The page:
Verity Gill

Marketing Science Agency Lead for EMEA - Facebook

What is your role at work?

My day-to-day job involves measuring how effective advertising is for agencies and helping agencies understand how they can spend their money on advertising to get more efficiency and effectiveness out of every pound they spend with Facebook.

 

How did you get into data and technology, and why?

My love for data stemmed from my love for maths. I was always an all-rounder at school, but when I was about 15 or 16 years old, I started to really love maths in terms of the problem solving. I loved the challenge – it puzzled me and kept me up for hours. What’s great about data is that there’s never an answer,, there’s always more questions to ask and always another angle to look at. It never runs out so it can keep you really excited forever.

What motivates you on a daily basis – what gets you up in the morning?

Well my kids get me out of bed in the morning, but other than that it’s the learning. You can always learn more. Sometimes you can get worried about whether you’re doing a good job, but actually you can just follow the fact that you want to learn more, asking ‘what can I learn today?’ and not be scared of not knowing everything.

How has a setback or obstacle shaped you?  

I’ve probably had no more, or no less, setbacks than anybody else. I think my generation of women probably haven’t even realised the huge setback we have. I think our generation need to get a bit angrier at how we’ve just accepted things. You are never going to get it all right but just being aware of everything and keeping an eye on it, that’s the best you can do.

I would encourage younger girls and boys to find something they absolutely love, not to limit themselves to the things that they’re already aware of.
Who inspires you?

I’ve been inspired by people from all walks of life as I was growing up – science programmes with people like Johnny Ball and Carol Vorderman, but then also people from the world of fashion. I found Cindy Crawford fascinating because she built an entire business based on her face and body. I’m really inspired by people who take things out of the every day, who don’t do it like everyone else, people who redefine things.

How do you lean on others to gain strength?

I think there is a real pressure on women – both working mothers and non-working mothers – to be an alpha female and to be brilliant at absolutely everything. I think it’s really important in the moments where you don’t feel you can do everything to just admit it, especially to your inner circle of friends. I think you have to keep a sense of humour too, no matter how serious the job and no matter how serious the situation seems.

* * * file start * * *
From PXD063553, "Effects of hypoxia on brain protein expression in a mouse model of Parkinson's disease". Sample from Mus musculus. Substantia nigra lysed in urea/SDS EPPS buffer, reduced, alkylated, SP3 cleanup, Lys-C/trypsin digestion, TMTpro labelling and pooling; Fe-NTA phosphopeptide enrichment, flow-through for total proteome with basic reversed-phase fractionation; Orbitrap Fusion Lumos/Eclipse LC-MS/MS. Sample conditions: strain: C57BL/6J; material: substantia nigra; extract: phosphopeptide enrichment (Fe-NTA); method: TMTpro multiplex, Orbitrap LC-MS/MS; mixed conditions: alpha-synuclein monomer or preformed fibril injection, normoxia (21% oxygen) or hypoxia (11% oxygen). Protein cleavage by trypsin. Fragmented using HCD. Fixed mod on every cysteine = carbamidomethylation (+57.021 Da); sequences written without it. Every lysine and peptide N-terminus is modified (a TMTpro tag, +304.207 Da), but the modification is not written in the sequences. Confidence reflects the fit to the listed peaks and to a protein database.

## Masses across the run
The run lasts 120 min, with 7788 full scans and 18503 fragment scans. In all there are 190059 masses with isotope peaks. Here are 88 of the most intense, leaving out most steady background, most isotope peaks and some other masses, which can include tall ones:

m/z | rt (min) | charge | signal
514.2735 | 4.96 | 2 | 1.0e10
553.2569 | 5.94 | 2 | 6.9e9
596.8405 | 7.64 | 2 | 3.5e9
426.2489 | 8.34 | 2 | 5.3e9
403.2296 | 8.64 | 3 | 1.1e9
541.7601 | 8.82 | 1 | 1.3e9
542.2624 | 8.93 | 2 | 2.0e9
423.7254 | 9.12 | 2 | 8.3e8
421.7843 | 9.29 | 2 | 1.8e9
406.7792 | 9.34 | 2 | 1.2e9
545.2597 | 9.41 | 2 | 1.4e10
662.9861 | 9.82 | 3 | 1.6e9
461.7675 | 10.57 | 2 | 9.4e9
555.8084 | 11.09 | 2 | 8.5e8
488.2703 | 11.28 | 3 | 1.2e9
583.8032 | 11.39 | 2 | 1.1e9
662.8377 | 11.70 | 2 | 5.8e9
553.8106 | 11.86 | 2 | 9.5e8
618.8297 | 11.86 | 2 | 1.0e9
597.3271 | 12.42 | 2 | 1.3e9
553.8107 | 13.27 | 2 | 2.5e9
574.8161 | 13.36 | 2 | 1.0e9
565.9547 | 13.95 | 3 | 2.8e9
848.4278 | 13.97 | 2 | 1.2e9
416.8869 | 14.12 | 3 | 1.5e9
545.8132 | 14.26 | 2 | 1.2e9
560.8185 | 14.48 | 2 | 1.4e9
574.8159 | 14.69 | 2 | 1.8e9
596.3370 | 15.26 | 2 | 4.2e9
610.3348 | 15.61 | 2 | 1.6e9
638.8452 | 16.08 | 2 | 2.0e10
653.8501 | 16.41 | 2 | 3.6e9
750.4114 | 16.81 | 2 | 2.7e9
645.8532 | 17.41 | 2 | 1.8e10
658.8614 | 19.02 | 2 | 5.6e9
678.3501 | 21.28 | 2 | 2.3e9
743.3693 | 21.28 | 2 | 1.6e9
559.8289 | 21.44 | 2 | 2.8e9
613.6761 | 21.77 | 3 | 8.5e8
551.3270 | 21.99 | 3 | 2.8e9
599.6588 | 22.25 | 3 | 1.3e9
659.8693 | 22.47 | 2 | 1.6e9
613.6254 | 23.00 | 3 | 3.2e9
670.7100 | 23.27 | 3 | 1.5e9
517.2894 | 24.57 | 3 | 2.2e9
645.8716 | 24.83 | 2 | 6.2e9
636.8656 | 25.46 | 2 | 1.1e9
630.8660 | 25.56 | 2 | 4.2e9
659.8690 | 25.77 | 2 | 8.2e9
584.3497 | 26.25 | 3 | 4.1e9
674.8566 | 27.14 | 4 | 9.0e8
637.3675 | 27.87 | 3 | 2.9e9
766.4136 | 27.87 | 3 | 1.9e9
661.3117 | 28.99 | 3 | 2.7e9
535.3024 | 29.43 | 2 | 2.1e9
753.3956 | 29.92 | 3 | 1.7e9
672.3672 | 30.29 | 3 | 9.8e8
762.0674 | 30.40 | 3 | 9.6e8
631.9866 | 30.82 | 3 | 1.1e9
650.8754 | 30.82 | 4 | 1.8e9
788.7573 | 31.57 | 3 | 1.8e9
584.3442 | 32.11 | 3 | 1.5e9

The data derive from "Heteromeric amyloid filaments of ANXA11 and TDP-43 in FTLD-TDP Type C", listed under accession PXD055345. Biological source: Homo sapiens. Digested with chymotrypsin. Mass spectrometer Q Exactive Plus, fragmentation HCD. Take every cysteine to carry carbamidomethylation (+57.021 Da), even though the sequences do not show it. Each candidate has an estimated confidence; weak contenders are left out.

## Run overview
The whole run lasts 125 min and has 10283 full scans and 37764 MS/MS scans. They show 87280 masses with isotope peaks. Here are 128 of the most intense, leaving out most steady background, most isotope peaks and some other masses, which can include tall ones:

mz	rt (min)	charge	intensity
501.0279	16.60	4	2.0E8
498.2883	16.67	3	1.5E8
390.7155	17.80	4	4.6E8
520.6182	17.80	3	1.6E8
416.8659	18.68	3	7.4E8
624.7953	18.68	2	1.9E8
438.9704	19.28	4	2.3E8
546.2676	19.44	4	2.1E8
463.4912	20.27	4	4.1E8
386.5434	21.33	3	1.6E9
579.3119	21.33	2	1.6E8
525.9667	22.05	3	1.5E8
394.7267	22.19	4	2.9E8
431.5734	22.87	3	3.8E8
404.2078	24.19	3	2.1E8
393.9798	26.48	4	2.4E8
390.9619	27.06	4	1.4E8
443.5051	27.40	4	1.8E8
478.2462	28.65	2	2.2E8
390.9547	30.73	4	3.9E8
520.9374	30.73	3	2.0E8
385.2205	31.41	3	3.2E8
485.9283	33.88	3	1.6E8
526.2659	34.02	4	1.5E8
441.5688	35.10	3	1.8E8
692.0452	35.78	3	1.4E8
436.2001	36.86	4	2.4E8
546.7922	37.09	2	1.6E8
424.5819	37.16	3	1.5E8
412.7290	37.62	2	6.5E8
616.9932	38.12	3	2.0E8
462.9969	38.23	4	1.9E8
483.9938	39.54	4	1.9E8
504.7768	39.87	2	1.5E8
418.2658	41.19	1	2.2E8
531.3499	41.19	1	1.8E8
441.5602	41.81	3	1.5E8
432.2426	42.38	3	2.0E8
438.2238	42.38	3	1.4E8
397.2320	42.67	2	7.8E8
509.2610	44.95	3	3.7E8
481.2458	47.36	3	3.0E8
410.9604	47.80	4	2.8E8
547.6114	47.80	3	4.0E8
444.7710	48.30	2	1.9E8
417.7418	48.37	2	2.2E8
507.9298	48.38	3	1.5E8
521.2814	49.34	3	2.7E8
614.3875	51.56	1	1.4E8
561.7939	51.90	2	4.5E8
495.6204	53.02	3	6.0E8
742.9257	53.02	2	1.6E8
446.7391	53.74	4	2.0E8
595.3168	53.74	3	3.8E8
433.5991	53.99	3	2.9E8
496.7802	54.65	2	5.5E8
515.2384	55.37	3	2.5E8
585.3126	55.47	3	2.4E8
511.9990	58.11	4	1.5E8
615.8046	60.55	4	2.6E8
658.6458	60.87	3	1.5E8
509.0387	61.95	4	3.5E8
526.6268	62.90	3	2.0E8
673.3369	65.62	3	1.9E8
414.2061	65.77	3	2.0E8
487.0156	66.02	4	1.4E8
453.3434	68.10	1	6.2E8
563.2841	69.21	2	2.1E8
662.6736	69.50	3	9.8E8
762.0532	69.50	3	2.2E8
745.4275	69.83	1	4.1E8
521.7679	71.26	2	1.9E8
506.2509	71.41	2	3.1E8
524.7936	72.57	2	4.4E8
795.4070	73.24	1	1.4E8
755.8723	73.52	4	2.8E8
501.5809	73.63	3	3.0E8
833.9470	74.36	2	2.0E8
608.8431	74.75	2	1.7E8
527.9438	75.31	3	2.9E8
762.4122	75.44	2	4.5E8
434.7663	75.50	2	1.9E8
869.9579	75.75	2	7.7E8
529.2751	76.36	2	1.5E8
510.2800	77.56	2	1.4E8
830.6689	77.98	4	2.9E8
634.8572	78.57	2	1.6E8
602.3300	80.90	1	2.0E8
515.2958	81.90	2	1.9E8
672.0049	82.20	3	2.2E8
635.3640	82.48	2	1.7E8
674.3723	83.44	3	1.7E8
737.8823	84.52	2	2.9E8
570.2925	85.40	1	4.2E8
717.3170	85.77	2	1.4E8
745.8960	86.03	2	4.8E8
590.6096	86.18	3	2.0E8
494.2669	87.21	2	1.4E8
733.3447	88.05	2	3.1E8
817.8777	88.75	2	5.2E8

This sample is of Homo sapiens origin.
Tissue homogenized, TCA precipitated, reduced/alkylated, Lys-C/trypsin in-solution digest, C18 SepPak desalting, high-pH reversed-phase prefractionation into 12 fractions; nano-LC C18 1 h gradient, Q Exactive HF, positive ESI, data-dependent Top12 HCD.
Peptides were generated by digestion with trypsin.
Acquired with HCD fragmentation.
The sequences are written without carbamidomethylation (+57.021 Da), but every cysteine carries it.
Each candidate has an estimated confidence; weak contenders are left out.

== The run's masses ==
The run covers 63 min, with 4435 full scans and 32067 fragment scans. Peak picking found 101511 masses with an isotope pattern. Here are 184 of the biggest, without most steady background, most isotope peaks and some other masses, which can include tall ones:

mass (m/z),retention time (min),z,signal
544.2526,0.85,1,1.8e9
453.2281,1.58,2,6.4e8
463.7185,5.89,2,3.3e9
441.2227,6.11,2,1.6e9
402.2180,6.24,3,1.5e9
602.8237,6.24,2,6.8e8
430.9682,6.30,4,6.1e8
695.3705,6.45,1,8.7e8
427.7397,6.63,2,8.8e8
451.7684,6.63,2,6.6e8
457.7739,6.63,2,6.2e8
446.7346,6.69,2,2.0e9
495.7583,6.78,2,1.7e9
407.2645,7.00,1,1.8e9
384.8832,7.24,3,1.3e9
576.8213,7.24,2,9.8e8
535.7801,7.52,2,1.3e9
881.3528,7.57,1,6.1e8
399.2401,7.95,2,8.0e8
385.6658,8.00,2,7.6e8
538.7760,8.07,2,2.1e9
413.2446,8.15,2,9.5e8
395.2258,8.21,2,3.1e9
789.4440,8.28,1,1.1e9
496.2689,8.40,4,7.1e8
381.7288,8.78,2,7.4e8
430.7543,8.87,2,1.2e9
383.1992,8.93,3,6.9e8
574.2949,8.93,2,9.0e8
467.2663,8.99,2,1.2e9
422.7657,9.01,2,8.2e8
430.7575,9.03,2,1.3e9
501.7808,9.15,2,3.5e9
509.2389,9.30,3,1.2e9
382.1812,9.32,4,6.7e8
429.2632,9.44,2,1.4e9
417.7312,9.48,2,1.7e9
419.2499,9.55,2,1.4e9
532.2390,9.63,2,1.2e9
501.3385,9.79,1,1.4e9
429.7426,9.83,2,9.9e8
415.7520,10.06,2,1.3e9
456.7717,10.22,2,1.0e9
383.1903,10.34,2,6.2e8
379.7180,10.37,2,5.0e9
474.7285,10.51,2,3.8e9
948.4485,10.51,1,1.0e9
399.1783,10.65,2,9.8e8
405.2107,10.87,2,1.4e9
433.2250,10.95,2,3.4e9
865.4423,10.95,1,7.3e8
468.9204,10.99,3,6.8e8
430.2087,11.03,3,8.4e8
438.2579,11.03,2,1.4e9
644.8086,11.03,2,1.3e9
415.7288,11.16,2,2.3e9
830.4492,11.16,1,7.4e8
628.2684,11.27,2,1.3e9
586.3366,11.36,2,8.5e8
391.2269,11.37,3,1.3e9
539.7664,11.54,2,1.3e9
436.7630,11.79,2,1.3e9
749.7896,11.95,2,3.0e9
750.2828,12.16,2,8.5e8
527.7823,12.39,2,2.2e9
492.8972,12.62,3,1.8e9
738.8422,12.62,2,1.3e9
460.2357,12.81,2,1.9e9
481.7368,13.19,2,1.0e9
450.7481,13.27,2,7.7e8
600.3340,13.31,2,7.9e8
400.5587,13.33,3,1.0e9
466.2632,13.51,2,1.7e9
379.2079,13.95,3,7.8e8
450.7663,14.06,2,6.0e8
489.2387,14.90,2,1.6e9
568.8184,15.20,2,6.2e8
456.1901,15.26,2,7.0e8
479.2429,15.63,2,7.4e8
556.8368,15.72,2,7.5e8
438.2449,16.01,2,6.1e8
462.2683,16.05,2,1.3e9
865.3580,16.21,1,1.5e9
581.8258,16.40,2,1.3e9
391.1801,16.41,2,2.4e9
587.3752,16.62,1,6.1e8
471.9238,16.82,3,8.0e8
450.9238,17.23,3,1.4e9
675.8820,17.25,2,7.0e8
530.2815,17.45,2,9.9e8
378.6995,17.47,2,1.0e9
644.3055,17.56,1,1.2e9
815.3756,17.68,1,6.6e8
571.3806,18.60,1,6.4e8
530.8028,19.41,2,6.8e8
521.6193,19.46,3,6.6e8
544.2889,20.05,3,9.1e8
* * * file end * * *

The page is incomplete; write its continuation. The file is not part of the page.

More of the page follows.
Are role models important to you?

Having people like Sheryl Sandberg and Nicola Mendelsohn working in Facebook was one of the reasons I joined because these are women in technology who have made it work for them. They are unapologetic and have realised that these industries need a total diversity of skill sets. It actually needs people who drive others, who inspire people to work for them and with them, and women are very good at that. Women have high emotional intelligence so possess a real strength and understanding of those around them.  

What advice would you give to girls and young women interested in a career in data and technology?

I would encourage younger girls and boys to find something they absolutely love, but not to limit themselves to the things that they’re already aware of, and not to be scared of data. I see the fear in kids’ eyes as they think data is just about maths. Maths is a part of it but don’t be scared to look at a few numbers and spot a few patterns and realise that you can actually adapt that to anywhere in your career.

What advice would you give your teenage self?

I would tell her to stop worrying and caring what everyone thinks. You’re a good person, you’re doing things for the right reasons so just enjoy being who you are and don’t try and pretend to be someone else.

What is the toughest lesson that you’ve had to learn?

That if you fail, you will still turn it around and make it work. Failure is the start of a journey that will always end up with you being successful – whether that success is what you thought it looked like in the first place is not the point.

What achievements are you most proud of?

I did a Masters degree because I was really interested in digital anthropology and wanted to add a human element to my data and technology experience. The course was a lot of essay writing so I was out of my comfort zone. I thought I might pass but to get a distinction while looking after three kids too was a really proud moment.

How do you feel about your success?

Any success that I have had has come from me adapting to change. I have always thought change was something that added complication, but actually, I don’t wait for it to happen, I almost push for it before it happens. You will only be successful if you think ahead and think about what can possibly happen next and then adapt to that.

Can you tell us about the significant object that you’ve chosen?

I have chosen a hand because it represents the human side of data and technology. It’s very easy to think of data and technology as robotics and with that we are going to get more distanced from people and behaviour, but actually I believe that the real value of data and tech is how we interact with it – how we build around it and how we make it relevant for us. It’s that human element that’s really exciting for me.